Alternative Mechanisms to Circumvent UNSC Paralysis
The second part of the book applies RtoP to Libya and Syria, highlighting the challenges related to Pillar 3, namely the permanent veto. Nahlawi proposes the activation of existing mechanisms such as the dormant Uniting for Peace, the authority of which she frames the same way she considers RtoP: as repacking and consolidating existing rules. Since Uniting for Peace only kicks in if a resolution is actually vetoed, she importantly suggests that states should introduce resolutions despite threats of vetoes in order to provide the opportunity to refer the matter to the UN General Assembly (UNGA).
In addition to recognizing the role of the wholly representative UNGA, even if it is limited to making recommendations, the book puts forth regional authorization as another means, albeit still politicized, of circumventing the permanent veto. For me, this general discussion would have been strengthened—or at least more thought-provoking—by considering ECOWAS interventions and the UNSC’s retroactive acceptance or rejection of those actions.
RtoP in and after Libya
The case studies continue to center on state practice and opinio juris in examining obligations under Pillars 1 and 3 for states, regional organizations, and the UN system. Again, the otherwise thorough unpacking of the elements neglects Pillar 2, which Nahlawi contends the international community may exclude in order to fulfill its Pillar 3 responsibilities. But why are they mutually exclusive instead of mutually reinforcing? I found this inquiry especially relevant in interpreting where to situate the need to rebuild. There may be a connection to Pillar 2, including through building a state’s capacity to protect, which contributes to rebuilding the society. It would have been interesting to see how, if at all, Nahlawi could have pulled together, repackaged, and built upon existing norms to argue for a responsibility to rebuild.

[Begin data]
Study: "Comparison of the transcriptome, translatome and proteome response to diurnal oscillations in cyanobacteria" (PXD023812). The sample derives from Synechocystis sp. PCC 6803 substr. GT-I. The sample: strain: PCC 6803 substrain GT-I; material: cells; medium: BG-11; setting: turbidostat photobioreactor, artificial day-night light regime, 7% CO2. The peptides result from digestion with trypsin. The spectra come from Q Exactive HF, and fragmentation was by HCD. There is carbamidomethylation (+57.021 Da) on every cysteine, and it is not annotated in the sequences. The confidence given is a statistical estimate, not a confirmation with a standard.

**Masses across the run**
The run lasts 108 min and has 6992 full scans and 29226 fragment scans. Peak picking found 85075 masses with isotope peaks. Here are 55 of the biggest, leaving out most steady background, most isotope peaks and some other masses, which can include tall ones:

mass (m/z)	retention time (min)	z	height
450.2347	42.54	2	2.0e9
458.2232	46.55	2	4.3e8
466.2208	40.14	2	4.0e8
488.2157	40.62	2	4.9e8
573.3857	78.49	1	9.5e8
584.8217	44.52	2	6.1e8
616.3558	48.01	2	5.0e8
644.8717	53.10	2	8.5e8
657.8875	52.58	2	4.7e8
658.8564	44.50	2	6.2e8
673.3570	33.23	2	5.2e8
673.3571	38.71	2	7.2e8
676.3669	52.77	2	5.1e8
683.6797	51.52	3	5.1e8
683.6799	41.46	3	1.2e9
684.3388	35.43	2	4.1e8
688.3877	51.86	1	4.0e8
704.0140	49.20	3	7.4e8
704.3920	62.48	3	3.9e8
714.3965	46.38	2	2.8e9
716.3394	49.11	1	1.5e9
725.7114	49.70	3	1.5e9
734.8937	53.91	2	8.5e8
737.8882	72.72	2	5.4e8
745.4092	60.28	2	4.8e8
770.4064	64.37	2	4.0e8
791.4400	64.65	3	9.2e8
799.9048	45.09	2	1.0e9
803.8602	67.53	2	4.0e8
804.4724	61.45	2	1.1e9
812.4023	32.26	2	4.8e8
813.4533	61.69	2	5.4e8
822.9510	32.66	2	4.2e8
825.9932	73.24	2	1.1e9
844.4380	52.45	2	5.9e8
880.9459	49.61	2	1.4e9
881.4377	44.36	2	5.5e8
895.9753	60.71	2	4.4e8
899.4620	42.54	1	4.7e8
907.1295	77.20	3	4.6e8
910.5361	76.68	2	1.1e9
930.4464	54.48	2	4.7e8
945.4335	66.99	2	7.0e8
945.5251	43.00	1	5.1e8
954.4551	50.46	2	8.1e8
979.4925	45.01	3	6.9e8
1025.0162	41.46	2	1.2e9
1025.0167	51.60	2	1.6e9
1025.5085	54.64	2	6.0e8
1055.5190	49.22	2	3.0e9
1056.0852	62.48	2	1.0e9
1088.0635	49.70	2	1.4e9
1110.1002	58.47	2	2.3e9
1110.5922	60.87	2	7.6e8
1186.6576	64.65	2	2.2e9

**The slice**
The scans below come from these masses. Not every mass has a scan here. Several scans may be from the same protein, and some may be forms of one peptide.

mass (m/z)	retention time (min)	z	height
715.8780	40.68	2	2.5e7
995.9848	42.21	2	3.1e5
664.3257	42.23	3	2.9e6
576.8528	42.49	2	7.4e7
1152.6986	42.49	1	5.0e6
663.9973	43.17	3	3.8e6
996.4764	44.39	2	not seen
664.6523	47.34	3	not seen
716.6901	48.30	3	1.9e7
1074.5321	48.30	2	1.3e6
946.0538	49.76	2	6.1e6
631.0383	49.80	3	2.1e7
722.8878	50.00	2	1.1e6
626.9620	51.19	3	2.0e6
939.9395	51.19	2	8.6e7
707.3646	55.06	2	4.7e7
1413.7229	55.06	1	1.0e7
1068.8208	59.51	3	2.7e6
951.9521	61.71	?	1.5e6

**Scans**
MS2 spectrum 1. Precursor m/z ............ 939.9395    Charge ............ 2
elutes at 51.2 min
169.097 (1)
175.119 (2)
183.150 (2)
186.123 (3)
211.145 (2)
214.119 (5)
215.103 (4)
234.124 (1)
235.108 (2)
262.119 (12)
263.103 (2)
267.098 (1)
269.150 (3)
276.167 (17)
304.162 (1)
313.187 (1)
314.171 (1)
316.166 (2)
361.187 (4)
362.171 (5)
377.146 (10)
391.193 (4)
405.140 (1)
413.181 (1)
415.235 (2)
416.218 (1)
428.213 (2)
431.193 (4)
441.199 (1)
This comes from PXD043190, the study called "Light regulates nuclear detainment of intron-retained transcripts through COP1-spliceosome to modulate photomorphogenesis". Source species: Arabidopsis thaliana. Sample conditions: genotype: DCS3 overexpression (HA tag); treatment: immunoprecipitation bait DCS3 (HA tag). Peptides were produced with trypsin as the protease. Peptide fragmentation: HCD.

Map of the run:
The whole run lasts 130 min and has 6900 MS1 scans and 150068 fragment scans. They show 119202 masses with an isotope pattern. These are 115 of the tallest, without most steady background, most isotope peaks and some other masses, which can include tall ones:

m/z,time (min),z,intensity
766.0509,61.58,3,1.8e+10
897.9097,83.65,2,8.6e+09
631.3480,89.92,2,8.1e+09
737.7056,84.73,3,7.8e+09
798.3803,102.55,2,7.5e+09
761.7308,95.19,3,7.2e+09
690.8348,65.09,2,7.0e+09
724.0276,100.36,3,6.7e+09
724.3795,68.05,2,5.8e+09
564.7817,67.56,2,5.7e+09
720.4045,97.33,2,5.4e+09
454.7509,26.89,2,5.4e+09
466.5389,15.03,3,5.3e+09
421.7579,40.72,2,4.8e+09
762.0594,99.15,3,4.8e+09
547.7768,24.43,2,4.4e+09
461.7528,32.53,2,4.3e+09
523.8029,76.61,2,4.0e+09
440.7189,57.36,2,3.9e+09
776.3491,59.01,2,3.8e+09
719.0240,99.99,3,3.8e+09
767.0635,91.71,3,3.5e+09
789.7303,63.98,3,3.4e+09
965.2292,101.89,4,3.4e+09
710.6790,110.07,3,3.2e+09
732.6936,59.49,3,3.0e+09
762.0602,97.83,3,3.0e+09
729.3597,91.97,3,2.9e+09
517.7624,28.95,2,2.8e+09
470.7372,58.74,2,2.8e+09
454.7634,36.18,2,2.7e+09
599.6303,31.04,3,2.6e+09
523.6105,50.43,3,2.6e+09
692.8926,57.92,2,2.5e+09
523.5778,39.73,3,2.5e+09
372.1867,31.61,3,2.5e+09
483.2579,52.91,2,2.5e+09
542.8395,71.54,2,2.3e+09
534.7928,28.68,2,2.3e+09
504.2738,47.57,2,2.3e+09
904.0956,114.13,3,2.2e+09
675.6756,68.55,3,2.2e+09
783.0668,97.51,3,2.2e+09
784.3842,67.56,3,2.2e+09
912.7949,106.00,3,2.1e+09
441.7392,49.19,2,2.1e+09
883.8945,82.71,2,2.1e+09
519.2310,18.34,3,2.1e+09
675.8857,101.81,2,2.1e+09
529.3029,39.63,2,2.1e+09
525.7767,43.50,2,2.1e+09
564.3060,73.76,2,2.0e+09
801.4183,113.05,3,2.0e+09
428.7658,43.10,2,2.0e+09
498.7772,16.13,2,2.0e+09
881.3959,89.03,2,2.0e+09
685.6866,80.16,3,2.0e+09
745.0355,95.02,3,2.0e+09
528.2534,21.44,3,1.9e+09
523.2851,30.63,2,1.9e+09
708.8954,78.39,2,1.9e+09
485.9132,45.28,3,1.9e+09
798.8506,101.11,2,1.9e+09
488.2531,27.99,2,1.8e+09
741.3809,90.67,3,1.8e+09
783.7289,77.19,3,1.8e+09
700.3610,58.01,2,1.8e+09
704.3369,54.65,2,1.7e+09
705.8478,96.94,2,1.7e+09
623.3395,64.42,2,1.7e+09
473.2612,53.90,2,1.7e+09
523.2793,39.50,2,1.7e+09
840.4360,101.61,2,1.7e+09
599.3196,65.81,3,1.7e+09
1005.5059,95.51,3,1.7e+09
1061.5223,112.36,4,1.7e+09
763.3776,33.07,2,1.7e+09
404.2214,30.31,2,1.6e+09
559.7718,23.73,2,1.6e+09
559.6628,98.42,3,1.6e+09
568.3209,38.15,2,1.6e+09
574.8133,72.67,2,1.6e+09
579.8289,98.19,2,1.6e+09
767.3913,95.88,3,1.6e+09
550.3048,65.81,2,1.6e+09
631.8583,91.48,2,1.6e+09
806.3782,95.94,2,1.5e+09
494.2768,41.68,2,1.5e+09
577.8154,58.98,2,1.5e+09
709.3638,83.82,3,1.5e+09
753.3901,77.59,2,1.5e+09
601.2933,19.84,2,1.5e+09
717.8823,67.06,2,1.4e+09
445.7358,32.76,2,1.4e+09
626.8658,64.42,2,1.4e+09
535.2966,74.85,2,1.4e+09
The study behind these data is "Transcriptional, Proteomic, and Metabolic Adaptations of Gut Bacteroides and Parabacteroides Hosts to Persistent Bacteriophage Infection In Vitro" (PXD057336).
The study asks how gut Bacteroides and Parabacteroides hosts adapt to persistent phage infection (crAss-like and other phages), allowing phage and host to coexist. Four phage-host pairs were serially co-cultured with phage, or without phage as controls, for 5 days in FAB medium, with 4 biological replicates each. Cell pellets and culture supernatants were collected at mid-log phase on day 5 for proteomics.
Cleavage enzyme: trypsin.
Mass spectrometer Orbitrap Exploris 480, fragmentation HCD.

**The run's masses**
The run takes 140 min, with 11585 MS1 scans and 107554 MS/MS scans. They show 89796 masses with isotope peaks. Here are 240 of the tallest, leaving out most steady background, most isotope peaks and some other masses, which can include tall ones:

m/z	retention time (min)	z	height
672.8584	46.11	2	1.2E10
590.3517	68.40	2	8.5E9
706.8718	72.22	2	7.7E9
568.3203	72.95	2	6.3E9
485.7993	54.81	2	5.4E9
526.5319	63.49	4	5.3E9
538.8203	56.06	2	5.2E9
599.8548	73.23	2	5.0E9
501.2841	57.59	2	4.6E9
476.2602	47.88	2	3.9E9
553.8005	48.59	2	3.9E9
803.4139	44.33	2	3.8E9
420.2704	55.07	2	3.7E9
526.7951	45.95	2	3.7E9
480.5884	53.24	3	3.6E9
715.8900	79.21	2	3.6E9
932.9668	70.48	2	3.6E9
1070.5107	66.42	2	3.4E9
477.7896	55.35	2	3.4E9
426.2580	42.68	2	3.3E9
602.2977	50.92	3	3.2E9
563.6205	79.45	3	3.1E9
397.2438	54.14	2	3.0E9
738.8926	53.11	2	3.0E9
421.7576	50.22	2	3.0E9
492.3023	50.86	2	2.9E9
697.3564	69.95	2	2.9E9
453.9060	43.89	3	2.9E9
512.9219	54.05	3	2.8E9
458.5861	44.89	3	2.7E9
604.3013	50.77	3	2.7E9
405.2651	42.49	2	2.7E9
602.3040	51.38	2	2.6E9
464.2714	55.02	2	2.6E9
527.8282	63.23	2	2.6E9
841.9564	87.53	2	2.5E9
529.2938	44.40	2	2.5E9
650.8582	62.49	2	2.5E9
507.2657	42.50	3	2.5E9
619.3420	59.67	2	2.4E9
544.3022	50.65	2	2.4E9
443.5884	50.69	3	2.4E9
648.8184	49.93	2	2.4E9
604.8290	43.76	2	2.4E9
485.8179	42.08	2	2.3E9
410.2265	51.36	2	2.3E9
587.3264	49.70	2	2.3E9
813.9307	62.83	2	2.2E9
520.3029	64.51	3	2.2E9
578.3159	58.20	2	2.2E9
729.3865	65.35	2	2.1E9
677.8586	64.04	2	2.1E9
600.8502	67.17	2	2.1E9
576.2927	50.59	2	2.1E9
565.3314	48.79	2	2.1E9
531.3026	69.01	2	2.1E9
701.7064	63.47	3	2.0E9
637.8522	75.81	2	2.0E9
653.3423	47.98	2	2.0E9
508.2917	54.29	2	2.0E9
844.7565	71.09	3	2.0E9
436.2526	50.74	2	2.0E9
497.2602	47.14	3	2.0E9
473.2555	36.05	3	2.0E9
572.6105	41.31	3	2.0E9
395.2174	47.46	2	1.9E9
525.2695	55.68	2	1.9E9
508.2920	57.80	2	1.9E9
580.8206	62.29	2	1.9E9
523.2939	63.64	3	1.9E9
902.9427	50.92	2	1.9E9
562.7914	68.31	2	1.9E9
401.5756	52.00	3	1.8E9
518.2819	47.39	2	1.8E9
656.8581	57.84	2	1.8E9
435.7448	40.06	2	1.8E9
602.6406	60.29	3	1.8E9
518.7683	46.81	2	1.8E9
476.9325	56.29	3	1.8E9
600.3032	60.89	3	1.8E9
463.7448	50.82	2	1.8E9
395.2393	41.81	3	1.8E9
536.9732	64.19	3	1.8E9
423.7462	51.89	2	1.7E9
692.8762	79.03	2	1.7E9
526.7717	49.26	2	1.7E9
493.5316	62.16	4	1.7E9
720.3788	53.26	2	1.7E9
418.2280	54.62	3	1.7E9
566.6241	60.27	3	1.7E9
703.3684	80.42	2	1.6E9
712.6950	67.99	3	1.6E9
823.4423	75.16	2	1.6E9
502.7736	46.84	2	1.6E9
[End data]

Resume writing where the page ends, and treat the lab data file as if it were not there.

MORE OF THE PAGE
As many know, Libya left a controversial legacy for RtoP, ripe with common misconceptions that RtoP endorses any military intervention and regime change. Neither is the case, and the latter constitutes half a chapter of treaty interpretation that methodically analyzes the ordinary meaning, object and purpose, and supplementary materials behind UNSC resolutions on Libya. It was a flashback to my first-year international law course (in a good way!) and very fascinating given all the misunderstandings around the application of RtoP in Libya. The treaty interpretation reveals that the ordinary meaning and object and purpose are consistent with changing a regime to prevent atrocities, but the supplementary materials indicate the opposite: according to states, regime change falls outside the mandate of RtoP. Thus, Nahlawi recommends further investigation of the relationship between RtoP and regime change, weighing the pros and cons of improving human rights protection frameworks at the potential expensive of the normative status of RtoP. This begs the question of the practical value of advancing RtoP as a norm, which organizations and networks like mine do, instead of as a doctrine “pulling together, repackaging, and building upon existing norms.” It is an important inquiry since, even in the Group of Friends of RtoP, there are states that find RtoP contentious.
The practical and doctrinal fray increases after Libya, and Nahlawi excellently sets the stage for post-Libya UNSC dynamics and how the issues of intervention and regime change implicated in the international community’s response to Libya stymied UNSC action in Syria. But there is more to that story. Upon delving into the state practice and opinio juris behind Russia and China’s vetoes, which were purportedly to prevent military intervention and regime change in Syria, Nahlawi shows they were “bad faith” vetoes: only three draft resolutions were Chapter VII and none invoked Article 42 “use of force” measures. The toothlessness of Pillar 3 following the permanent veto is thus seen.